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tins and crockery, washing things, all loose
articles of every description, with boxes, jars,
and tubs, and kegs and cabin furniture bursting
away from their fastenings, through cabin
doors, and bringing many cabin doors and
panels along with them, together with the
heavy crashing hatchway laddersin one
tremendous avalanche, cataract, and chaos,
like the total destruction and end of all
things. It was so sudden, so complete, so far
exceeding all we had previously experienced,
put together, that it produced for a second or
two a dead silence. The suspense was
momentary, for out of that silence there arose
one loud, unanimous, spontaneous,
simultaneous huzza! from nearly every cabin in
the 'tween decks, just as though we had
received the first broadside of an enemy on
going into action. This is literally true. I
felt proud of my countrymen. Most of us on
our first voyage too. Certainly we English
were meant to be a nation of sailors.

10th.— The foulest weather of the whole
yoyage was in the Indian Ocean, when we
were first nearly abreast of Cape Lewin, off
the invisible Australian coast. Our boas'n
said he had been out here fourteen times,
aud always had a storm off this coast. The
boas'n a first-rate sailor. Had two holes, and
one long rent in his blue trowsersthe
largest patched with a great canvas heart,
the next with an anchor cut out in leather
and the long rent was covered with a
Turkish scymetar, also of canvas. But here
we were at last nearing the " Heads," and I
did not care how soon I lost sight of all these
petty objects and interests of the stupid old
Rodneyrig. Took pilot on board. Crowd
surrounded him with eager looks and
questions. Pilot said gruffly at once, " All right
as to the goldnow, I won't answer another
question. Haul up the mainsail!"

11th.— Hobson's Bay. Who would have
expected to see so many ships? Could not
help feeling a momentary alarm, lest all the
gold should have been picked up. But the
ships looked all empty, deserted, as we passed.
In one there seemed to be nobody but the
captain, who was leaning disconsolately over
the side. Others showed no signs of life at
all. On this deck perhaps a boy, or that a
dog, but generally no moving thing at all.
Felt that if the gold had been picked up ever
so extensively, at least it had not been carried

A row on deck between passengers and
Captain Pennysage. Hobson's Bay was not
Melbourneyet he declared he had no more
to do with us now, and that we must get
ashore in boats, how we could, at our own
expense. We learnt from the pilot that the
charges of boatmen for passengers and bag
gage ashore, were most exorbitant, and no
help for it. How we raged at the captain!
We all execrated Saltash and Pincher!

13th.— Thirty shillings for every forty cubic
feet of luggage by the steam-tug that took us

ashore, measured by their own off-hand men,
besides paying for our own passage. Nobody
with all his luggage, so that we had this to
go through several times. Steam-tug calling
at all manner of vessels by the way, round
about and in and out, made it dark when we
were landed on the wharf. In a few minutes,
to our surprise and dismay, the air became
darkit was night, and the rain began to
fall heavily. Rain had fallen before in the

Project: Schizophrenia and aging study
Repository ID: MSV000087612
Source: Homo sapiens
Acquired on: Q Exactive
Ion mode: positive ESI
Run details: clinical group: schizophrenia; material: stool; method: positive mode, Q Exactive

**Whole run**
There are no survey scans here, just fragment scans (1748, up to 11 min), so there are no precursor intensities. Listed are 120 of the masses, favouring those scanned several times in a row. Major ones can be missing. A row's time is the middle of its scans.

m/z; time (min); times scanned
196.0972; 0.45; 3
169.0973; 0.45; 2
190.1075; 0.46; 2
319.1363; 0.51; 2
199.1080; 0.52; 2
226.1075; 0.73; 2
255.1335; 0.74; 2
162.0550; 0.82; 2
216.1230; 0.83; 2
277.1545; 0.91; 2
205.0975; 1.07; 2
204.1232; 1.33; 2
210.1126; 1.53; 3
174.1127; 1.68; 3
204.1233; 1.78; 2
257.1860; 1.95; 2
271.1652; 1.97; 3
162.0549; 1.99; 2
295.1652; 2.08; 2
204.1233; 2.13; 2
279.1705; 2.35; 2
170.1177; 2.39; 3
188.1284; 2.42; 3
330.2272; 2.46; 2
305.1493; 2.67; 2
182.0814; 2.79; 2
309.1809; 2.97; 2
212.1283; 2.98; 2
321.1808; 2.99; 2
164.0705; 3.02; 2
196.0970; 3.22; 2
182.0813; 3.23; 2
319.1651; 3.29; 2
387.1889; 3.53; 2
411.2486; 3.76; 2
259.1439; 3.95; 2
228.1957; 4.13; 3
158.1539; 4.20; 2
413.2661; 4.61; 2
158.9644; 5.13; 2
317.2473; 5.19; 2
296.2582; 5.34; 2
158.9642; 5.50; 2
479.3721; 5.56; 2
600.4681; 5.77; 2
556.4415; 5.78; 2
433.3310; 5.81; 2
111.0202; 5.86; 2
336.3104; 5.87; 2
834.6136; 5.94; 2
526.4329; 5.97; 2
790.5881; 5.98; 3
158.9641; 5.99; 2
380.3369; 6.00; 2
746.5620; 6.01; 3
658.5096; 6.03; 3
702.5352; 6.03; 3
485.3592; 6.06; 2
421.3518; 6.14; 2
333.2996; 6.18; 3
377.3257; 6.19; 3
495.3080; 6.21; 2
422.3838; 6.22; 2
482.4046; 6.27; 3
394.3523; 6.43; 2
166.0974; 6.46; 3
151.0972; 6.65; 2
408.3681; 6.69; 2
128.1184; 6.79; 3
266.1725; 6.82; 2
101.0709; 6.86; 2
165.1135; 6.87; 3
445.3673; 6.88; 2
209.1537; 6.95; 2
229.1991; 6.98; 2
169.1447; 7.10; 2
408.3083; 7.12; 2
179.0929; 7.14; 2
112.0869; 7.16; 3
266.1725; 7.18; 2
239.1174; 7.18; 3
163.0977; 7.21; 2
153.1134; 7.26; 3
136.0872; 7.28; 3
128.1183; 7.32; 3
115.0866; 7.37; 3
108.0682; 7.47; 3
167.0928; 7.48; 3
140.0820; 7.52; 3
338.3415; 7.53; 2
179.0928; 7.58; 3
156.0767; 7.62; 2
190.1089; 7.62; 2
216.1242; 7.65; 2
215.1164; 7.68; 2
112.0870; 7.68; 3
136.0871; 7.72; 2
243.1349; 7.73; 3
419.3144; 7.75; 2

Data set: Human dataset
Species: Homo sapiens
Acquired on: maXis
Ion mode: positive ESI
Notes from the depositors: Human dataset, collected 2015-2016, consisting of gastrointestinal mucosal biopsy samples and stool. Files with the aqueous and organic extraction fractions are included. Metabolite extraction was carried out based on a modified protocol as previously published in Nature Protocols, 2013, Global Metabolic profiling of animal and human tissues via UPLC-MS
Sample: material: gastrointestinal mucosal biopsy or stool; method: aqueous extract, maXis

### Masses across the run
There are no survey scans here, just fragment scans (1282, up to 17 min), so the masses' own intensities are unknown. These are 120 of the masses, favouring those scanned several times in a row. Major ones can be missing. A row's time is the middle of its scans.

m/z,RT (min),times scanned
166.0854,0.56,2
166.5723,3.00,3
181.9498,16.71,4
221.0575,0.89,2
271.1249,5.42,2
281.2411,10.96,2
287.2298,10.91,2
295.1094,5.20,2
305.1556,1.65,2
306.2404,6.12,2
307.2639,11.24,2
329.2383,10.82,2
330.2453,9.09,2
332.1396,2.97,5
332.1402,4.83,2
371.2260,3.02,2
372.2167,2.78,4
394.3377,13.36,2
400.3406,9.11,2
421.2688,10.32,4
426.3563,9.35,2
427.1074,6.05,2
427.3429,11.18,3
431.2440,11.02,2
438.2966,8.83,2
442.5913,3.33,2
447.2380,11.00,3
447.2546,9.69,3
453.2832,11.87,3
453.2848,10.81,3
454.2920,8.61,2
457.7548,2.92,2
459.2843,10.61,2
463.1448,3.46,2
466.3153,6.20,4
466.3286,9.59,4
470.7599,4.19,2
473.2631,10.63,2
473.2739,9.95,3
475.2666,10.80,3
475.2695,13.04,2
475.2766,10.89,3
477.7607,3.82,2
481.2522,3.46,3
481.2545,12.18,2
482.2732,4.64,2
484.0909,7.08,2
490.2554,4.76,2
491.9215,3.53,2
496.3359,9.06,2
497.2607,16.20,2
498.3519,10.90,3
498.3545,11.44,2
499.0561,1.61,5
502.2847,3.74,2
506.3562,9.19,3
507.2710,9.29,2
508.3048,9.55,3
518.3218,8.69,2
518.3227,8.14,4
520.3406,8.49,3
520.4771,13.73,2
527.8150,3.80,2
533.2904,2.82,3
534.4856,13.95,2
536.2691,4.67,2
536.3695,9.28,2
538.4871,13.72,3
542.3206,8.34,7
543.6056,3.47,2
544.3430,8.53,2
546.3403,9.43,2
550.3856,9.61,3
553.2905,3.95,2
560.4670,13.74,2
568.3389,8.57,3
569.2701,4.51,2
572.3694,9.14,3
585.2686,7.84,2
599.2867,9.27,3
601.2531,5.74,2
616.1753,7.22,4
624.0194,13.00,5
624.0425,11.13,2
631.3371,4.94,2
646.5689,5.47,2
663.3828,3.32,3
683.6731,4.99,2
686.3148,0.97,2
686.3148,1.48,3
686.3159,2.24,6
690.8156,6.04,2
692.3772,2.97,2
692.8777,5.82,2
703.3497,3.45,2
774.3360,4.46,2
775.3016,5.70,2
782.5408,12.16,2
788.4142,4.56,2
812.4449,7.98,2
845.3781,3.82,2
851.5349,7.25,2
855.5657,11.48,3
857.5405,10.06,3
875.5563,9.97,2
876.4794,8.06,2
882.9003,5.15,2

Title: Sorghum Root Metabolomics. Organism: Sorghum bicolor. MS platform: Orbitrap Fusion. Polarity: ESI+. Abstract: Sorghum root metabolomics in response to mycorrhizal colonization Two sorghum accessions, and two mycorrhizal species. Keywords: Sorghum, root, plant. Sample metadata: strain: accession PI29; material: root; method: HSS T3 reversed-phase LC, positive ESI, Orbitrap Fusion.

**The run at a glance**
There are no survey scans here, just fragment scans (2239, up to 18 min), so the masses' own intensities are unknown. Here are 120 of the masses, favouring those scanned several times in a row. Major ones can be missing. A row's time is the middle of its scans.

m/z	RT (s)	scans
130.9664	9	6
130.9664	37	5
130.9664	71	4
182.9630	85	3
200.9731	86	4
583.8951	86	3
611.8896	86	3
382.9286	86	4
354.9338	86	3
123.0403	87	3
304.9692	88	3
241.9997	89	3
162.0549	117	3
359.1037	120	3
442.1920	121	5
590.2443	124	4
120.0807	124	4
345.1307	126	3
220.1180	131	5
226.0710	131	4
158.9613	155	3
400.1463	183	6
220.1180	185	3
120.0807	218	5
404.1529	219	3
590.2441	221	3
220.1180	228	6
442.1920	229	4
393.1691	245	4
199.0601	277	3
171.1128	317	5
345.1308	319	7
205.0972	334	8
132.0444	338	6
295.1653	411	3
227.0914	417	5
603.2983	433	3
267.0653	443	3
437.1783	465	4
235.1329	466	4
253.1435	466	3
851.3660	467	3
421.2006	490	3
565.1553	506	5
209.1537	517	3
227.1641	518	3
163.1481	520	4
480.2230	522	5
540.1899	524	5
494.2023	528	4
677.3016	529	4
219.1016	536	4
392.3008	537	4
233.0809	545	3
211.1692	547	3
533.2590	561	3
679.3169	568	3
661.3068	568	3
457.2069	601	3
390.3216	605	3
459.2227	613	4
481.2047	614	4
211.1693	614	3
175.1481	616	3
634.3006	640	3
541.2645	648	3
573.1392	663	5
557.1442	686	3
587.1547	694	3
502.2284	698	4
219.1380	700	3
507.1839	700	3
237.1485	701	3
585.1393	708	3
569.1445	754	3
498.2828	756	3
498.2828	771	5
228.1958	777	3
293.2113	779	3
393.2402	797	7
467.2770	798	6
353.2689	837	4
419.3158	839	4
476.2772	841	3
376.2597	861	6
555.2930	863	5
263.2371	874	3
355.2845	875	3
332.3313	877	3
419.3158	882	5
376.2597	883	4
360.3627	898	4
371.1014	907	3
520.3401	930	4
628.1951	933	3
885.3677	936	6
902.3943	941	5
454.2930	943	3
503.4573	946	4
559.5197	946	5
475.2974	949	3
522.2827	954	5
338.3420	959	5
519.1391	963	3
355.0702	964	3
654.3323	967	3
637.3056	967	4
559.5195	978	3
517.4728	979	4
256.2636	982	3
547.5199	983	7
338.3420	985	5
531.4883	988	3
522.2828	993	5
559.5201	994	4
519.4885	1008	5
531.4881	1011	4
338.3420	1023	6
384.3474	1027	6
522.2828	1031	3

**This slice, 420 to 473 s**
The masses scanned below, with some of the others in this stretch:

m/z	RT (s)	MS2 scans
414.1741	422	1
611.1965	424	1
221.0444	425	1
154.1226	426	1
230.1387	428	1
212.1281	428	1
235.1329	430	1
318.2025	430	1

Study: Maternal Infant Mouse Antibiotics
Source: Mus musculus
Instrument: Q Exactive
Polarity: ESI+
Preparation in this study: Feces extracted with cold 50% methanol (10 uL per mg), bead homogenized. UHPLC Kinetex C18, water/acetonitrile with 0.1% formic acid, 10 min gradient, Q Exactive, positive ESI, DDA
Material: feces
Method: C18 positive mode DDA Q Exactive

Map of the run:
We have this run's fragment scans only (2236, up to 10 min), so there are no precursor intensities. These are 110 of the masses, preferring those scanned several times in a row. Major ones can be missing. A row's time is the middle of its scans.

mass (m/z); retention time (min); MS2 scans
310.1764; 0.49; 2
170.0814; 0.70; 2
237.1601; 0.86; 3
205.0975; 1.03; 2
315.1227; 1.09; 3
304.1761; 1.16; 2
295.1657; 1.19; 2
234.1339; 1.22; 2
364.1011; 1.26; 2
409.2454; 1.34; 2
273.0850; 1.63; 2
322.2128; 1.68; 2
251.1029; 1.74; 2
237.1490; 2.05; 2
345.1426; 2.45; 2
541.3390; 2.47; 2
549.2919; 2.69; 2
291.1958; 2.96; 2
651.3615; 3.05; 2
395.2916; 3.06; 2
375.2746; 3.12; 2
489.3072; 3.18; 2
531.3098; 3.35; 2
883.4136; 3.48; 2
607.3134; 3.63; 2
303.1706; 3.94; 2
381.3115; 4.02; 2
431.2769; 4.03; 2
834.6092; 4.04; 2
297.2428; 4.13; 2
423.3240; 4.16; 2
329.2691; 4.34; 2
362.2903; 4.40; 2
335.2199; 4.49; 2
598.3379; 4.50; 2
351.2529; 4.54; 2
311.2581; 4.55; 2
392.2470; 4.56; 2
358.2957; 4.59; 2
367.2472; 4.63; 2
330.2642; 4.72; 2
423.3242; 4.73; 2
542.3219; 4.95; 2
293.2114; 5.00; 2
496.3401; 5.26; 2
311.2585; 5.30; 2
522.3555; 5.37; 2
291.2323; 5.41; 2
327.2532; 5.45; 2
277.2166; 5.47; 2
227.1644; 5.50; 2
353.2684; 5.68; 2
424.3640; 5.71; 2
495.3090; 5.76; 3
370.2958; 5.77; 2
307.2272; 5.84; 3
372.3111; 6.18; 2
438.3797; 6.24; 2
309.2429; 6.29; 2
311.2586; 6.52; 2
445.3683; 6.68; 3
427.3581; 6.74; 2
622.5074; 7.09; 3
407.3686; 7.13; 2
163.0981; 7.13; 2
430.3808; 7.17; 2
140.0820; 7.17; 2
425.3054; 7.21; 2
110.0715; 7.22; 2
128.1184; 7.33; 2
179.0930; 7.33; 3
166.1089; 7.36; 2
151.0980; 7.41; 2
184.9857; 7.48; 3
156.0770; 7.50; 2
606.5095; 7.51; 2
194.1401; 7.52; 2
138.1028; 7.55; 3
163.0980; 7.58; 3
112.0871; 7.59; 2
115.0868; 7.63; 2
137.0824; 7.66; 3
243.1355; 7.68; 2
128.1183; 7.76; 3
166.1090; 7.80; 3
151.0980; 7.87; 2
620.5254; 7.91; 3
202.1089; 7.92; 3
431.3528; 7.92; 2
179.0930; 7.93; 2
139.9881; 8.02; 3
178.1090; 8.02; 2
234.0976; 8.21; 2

day, and all under foot was mud and slush.
Most of their luggage all the passengers had
to carry or drag ashore themselves; the rest,
excepting what was carelessly left behind by
the sailors of the tug, was bundled after us,
pell mell. Cattle would never have been put
ashore in so reckless a manner. There was
not a single lamp on the wharf, nor even the
temporary help of a lanthorn. Boxes, bales,
cases, fragments of machinery, bundles of
diggers' tools, merchandise of all sorts burst
ing from their confines and being trampled
into the mud, men, women, large families,
with the children all crying, now a dog
running between your legs, now you running
up against a horse who had also lost his
master, and all this in a strange place, in the
rain and dark, and nobody knowing anything
you wanted to know, but retorting precisely
your own question in a wild toneespecially
"Which is the way to the town?" — " Where
can we get lodgings for the night?" — " What
on earth is to become of our luggage?"
Arrowsmith, by agreement, had rushed ashore
directly we touched the edge of the wharf, to
go up to Melbourne and try and find lodgings
for us, which we knew must be no easy
matter. I had lost Waits in the scramble
and confusion. I saw no more of either of
them all night. In the miserable company of
some forty or fifty passengers by the Rodneyrig,
and another ship that had just sent a
cargo of forlorn wretches ashore, I passed the
whole night on the wharf, standing with my
back against a large packing case, and
occasionally Iying with my hand and elbows
upon it indulging in no very lively train of
reflection. I was very wet and cold of course,
but not so cold as I had fancied I should be.
About daybreak I discerned a large rusty
boiler of a steam engine (one of the numerous
pieces of machinery which for want of cranes,
or other apparatus, besides labourers, had
been left, as I subsequently found, to rot on
the wharf), and into this boiler I crept, and
coiling myself as nearly into a ball as I could,
gave a sigh, and went to sleep.

24th.— Horrible bad cold, aches in every
joint of my bones, more rain, wandering about
on the wharf searching for our luggage, with
no breakfast, everybody rushing to and fro
in a scramble, and nobody able to answer any
question, or refusing to listen a moment. About
nine o'clock, the sun came out bright and hot.
Saw Arrowsmith hurrying along covered
with mud, and followed by Waits with a
bloody nose and one of the skirts of his